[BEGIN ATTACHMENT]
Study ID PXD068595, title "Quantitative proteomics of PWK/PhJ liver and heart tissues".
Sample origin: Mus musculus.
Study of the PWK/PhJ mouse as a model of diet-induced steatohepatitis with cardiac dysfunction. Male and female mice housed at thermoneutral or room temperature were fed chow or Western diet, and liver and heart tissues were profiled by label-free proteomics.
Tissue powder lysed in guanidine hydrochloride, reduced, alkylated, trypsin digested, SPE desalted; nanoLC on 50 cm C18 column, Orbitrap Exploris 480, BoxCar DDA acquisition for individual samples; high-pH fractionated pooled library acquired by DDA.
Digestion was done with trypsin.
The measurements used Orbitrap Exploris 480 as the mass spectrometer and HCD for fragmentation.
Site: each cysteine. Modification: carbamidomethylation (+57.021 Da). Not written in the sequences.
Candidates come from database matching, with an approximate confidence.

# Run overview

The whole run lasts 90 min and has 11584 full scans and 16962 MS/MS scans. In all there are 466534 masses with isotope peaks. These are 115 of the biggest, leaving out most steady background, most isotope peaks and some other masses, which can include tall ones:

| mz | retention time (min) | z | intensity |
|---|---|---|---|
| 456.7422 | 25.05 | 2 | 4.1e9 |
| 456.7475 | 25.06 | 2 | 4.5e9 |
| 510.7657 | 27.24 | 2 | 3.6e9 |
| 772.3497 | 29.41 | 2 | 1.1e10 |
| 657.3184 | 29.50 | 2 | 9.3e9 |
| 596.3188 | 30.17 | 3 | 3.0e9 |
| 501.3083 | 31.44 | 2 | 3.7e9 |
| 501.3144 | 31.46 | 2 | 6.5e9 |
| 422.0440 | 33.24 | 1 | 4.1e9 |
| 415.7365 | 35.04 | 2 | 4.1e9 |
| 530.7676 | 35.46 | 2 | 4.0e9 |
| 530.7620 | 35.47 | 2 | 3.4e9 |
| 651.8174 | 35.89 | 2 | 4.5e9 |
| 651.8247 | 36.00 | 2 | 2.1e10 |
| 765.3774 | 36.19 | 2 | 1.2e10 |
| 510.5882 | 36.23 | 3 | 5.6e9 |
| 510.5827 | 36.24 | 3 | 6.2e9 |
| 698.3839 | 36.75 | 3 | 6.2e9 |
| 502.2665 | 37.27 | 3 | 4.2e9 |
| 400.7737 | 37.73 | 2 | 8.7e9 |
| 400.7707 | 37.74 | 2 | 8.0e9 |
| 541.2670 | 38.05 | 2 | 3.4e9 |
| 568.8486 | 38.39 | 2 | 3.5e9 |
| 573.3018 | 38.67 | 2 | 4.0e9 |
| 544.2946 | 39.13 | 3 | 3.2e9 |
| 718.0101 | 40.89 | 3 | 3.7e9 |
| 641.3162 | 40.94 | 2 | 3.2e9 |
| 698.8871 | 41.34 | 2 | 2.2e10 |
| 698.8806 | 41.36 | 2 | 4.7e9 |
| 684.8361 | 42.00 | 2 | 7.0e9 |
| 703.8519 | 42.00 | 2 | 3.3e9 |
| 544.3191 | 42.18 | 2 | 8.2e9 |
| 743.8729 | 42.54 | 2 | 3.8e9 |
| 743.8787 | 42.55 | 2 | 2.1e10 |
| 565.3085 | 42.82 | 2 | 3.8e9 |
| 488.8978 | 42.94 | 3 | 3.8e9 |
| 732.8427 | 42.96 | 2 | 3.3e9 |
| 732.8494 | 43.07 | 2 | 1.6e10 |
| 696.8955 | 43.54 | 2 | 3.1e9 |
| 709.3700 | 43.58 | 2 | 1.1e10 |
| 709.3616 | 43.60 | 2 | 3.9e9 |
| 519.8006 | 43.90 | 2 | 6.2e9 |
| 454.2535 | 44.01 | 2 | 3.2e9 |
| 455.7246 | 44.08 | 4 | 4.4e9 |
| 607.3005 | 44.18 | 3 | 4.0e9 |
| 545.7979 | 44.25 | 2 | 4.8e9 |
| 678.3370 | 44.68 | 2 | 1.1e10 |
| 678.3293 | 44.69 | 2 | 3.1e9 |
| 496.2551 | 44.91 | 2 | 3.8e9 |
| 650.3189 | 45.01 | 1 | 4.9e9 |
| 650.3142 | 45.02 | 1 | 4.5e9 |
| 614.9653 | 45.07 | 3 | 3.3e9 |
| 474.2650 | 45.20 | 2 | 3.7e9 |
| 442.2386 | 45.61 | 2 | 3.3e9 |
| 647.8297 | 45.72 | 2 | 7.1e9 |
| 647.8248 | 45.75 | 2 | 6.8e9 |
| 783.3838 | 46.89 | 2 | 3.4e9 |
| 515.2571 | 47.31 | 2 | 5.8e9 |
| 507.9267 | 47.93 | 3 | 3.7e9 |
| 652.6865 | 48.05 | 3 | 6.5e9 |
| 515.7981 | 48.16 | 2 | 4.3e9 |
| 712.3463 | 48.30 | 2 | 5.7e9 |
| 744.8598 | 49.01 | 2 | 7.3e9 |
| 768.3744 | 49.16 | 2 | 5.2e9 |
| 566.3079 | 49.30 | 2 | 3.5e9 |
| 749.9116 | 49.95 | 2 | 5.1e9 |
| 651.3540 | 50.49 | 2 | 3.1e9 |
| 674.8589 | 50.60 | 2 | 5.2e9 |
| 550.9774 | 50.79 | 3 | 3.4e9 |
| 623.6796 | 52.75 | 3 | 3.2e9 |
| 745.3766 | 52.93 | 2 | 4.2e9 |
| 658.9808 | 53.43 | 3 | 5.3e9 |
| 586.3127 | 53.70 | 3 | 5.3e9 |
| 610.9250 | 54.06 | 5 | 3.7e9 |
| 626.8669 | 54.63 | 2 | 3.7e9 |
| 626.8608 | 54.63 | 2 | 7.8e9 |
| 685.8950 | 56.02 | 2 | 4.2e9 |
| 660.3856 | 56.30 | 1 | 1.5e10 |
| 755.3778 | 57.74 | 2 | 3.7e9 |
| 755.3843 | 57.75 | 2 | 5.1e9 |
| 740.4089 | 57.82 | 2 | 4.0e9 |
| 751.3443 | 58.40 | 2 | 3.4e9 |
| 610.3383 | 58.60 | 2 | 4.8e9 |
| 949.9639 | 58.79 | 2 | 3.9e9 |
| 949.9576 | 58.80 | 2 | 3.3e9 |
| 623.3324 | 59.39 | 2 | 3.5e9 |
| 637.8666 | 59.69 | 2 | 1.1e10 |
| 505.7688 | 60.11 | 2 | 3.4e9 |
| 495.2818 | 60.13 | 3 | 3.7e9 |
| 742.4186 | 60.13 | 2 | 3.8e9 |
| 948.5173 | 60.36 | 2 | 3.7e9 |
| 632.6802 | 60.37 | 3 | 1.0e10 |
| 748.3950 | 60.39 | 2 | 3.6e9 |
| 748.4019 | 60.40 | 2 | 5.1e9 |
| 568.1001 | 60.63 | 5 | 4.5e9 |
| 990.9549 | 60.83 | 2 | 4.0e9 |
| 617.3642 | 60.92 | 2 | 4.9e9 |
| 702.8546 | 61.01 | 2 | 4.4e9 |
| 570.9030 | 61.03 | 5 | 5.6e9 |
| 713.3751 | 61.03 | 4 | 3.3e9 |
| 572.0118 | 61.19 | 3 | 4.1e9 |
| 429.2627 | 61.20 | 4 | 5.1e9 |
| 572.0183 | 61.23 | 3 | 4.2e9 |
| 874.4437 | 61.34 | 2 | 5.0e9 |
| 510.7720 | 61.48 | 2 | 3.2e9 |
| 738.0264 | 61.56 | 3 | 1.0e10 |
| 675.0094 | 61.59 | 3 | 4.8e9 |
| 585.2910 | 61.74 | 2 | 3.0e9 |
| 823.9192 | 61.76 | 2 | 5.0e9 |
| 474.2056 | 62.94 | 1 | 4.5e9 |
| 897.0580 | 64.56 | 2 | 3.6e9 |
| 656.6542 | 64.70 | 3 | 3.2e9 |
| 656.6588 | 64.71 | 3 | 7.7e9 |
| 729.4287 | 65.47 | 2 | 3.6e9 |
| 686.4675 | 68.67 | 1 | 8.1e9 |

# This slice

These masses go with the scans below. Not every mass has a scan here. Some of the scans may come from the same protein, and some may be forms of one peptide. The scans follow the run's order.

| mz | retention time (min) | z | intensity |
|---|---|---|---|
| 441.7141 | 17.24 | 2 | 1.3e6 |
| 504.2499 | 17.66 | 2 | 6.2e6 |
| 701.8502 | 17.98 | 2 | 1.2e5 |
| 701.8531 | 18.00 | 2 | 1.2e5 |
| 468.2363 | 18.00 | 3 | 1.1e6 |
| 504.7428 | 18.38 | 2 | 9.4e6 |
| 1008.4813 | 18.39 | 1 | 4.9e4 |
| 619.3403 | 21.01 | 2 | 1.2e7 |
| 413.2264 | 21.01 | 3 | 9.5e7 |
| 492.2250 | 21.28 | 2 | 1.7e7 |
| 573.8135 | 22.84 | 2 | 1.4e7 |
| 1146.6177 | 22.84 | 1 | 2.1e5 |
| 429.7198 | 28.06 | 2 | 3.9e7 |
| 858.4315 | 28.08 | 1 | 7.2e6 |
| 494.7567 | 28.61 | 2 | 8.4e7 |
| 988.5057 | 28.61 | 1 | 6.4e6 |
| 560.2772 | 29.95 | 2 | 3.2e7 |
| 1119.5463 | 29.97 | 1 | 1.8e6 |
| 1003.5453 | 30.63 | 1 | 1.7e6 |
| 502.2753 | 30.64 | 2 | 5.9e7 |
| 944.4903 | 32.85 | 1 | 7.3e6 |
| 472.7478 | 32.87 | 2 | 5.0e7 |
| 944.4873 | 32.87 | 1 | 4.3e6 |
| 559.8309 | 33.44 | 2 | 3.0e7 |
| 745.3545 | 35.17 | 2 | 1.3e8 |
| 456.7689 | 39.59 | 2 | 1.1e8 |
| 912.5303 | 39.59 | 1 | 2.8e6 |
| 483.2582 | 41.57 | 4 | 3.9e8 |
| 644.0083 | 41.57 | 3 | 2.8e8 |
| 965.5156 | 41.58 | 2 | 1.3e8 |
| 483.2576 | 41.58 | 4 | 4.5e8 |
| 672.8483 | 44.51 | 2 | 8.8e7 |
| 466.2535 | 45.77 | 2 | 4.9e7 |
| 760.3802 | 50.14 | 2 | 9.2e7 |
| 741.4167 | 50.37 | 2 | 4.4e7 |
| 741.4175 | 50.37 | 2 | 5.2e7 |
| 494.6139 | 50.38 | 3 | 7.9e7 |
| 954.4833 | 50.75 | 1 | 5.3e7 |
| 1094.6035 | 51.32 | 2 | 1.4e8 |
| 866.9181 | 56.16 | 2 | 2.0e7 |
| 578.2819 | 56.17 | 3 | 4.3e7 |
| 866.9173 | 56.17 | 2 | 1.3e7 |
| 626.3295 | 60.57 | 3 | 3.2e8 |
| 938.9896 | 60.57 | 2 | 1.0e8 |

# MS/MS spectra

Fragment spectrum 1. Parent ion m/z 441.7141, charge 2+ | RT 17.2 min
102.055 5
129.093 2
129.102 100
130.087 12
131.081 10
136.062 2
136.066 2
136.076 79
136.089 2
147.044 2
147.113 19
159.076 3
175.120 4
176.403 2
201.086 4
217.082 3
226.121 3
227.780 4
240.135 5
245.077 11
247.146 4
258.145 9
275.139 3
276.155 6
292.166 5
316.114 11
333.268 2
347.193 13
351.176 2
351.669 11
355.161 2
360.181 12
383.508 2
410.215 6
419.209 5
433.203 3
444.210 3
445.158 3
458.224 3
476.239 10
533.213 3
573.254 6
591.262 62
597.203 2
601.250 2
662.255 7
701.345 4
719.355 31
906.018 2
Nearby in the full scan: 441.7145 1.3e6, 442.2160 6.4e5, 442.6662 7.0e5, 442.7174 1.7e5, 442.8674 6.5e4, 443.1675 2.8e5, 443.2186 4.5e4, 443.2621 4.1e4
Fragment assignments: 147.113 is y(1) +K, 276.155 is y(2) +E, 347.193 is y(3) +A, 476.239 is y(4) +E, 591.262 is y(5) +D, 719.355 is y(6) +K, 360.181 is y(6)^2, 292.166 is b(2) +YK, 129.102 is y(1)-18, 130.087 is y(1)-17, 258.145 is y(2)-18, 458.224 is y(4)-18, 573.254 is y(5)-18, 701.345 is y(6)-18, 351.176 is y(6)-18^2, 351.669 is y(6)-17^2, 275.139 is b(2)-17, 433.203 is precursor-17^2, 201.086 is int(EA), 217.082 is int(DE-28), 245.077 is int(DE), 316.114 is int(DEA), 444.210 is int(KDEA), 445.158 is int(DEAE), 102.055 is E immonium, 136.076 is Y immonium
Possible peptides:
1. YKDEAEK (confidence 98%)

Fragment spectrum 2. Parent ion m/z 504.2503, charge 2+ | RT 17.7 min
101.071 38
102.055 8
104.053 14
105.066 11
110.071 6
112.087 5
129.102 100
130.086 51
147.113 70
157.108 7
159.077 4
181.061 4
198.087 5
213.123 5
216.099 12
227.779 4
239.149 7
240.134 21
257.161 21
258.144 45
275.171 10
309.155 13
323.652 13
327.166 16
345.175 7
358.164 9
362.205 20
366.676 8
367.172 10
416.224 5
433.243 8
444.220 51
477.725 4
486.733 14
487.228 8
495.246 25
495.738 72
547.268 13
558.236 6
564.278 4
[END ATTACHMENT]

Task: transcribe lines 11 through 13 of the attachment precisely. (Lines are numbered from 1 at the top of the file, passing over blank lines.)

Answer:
| mz | retention time (min) | z | intensity |
|---|---|---|---|
| 456.7422 | 25.05 | 2 | 4.1e9 |